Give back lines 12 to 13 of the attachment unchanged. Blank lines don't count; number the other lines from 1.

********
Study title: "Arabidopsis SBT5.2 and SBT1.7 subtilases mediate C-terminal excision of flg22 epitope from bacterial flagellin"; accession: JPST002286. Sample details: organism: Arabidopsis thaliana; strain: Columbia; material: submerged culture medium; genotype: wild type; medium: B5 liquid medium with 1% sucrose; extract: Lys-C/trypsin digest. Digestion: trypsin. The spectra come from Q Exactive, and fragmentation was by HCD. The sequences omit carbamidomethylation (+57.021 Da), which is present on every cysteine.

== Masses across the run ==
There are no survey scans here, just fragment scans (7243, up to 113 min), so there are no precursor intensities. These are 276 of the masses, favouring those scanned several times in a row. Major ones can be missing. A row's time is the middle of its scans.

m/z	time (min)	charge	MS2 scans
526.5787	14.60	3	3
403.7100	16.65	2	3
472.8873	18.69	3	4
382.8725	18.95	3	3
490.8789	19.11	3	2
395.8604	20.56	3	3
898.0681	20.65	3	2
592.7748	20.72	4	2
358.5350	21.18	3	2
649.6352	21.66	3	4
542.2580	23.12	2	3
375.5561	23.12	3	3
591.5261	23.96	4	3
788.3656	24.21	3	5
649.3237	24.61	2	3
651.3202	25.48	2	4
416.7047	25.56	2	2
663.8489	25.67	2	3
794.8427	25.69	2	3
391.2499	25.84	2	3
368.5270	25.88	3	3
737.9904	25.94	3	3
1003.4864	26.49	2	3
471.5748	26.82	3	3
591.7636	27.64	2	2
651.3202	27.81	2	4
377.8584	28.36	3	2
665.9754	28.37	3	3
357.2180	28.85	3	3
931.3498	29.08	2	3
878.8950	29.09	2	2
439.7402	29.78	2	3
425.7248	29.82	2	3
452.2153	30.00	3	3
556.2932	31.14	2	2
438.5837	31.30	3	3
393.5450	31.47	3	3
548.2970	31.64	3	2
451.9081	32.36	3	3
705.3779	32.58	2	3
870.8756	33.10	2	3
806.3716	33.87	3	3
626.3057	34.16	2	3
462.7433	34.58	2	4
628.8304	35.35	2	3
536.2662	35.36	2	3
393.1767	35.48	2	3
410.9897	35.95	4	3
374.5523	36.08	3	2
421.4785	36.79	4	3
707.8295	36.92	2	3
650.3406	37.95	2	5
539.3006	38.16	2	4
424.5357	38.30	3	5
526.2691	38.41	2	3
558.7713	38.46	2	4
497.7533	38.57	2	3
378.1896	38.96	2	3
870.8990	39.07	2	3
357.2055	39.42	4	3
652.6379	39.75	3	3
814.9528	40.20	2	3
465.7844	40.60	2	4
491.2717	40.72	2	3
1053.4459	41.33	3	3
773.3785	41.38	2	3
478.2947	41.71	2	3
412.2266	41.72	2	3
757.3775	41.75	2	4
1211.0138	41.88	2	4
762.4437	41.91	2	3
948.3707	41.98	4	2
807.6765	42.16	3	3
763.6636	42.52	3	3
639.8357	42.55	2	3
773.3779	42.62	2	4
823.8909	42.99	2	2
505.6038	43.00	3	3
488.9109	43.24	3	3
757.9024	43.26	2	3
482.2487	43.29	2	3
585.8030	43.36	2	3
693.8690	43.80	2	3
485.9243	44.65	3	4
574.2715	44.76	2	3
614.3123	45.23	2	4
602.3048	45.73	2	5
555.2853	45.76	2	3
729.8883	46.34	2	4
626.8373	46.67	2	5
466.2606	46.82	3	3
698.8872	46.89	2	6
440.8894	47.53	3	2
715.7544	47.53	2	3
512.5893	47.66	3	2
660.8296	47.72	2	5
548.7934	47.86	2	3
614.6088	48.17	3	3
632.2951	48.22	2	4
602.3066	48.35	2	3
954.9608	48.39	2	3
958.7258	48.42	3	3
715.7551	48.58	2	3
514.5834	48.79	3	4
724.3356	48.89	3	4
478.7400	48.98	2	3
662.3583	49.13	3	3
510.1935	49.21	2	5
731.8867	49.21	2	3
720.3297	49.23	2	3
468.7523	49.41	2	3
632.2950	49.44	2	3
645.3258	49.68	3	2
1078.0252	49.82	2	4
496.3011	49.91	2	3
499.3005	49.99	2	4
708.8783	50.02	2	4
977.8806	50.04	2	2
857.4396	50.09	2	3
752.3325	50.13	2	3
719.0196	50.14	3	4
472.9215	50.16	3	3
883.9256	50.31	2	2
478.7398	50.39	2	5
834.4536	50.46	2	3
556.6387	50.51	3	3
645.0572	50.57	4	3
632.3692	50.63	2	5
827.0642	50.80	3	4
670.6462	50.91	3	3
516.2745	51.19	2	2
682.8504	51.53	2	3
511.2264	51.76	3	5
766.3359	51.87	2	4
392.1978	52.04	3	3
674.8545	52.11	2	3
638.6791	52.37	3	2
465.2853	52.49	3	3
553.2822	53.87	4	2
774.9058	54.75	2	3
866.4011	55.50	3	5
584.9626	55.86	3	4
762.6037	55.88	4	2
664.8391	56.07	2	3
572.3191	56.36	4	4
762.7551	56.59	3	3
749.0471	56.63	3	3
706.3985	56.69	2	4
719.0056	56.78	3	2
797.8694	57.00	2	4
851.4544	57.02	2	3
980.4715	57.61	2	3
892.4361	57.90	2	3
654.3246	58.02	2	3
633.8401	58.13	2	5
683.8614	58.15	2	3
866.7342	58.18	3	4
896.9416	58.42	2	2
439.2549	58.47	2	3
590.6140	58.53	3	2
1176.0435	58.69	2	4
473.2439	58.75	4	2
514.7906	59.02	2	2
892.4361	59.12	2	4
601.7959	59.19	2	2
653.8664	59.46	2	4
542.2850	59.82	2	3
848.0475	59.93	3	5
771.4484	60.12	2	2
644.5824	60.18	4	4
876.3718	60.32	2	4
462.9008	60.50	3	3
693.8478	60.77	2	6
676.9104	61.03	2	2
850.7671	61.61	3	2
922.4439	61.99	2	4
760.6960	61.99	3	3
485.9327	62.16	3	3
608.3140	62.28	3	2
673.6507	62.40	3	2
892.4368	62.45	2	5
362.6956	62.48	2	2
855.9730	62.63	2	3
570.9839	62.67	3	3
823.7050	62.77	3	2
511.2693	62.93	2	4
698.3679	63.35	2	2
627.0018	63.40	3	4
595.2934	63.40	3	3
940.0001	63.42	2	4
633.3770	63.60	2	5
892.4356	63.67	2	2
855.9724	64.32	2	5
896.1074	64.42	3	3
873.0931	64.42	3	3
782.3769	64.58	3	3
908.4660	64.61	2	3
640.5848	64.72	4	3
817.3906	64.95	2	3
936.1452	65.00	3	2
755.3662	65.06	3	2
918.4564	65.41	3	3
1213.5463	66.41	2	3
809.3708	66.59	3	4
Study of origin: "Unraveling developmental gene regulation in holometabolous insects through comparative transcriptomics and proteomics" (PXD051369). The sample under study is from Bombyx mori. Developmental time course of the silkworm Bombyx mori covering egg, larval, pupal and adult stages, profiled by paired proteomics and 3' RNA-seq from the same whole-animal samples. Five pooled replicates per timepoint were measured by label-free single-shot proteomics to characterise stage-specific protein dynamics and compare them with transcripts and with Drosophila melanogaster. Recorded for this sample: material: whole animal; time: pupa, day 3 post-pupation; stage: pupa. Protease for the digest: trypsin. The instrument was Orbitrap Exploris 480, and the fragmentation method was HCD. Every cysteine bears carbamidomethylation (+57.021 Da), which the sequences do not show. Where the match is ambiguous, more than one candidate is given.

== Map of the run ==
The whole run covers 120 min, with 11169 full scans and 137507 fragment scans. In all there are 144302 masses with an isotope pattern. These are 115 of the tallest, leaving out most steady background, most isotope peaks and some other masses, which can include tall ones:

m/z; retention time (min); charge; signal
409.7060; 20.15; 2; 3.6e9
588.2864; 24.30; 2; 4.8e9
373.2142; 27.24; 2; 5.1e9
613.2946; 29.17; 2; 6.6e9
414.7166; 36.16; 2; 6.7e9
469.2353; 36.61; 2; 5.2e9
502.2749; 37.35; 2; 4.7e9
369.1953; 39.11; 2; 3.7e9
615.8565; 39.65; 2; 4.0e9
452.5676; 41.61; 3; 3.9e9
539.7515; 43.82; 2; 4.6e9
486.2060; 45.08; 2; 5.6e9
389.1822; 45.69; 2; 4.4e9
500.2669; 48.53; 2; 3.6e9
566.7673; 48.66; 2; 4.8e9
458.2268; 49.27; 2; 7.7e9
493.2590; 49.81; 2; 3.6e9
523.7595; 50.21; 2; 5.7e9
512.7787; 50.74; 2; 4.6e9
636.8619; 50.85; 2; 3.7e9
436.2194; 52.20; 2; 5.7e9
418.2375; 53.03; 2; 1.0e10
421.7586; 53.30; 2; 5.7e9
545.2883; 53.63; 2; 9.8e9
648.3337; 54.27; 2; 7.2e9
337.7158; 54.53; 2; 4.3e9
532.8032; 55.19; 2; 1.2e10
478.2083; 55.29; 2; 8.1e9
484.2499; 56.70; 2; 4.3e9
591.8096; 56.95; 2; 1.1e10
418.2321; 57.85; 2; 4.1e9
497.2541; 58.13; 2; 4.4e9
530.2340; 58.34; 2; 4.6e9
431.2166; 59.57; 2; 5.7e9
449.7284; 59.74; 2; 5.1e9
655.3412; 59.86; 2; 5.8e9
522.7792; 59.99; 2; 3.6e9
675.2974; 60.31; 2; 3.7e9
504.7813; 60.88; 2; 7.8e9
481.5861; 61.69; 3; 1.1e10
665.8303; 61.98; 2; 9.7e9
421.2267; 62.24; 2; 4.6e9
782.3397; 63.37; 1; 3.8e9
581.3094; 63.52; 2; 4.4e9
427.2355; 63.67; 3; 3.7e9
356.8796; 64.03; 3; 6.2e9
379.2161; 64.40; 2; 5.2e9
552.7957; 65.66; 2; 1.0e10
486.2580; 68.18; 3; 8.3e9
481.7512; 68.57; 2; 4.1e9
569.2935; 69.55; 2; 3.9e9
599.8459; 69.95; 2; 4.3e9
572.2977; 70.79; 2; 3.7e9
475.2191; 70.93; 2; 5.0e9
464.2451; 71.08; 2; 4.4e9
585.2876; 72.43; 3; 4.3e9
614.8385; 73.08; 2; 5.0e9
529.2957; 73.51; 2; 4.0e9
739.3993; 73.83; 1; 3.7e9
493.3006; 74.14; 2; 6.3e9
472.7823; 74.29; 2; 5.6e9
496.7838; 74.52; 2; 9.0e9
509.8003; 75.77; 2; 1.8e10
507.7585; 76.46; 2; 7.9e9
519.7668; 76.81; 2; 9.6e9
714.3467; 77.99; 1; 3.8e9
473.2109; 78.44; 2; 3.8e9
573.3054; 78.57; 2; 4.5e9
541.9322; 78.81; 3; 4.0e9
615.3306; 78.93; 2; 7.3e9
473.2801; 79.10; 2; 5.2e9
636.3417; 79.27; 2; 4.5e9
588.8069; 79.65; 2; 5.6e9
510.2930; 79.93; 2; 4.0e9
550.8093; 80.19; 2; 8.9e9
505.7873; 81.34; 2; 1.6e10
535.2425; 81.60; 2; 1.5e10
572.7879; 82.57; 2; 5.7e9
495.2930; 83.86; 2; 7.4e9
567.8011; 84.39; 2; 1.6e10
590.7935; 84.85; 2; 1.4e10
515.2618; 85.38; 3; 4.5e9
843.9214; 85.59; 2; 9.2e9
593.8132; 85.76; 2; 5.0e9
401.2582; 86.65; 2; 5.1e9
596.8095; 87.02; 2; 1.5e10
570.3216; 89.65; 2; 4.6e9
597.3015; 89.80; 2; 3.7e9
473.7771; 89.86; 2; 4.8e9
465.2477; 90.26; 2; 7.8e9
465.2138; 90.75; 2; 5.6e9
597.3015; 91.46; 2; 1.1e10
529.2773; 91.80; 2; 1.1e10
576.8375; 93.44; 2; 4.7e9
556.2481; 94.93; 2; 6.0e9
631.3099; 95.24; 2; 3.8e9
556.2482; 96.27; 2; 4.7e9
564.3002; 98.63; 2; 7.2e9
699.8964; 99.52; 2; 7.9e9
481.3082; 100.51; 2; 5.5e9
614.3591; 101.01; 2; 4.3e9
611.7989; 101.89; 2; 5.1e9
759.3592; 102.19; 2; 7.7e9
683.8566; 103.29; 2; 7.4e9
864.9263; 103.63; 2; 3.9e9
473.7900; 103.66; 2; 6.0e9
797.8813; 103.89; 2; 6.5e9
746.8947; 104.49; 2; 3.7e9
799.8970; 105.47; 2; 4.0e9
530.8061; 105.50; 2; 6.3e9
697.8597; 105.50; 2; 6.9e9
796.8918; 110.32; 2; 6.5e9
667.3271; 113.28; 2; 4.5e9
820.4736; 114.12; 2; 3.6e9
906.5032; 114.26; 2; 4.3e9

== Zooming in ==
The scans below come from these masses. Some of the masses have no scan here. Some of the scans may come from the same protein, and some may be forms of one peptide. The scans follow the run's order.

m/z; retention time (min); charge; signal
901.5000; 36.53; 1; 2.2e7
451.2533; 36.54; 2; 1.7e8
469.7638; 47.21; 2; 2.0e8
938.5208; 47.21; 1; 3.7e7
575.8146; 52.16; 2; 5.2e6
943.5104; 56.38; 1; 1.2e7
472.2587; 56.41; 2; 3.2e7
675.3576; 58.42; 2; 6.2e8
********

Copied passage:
592.7748	20.72	4	2
358.5350	21.18	3	2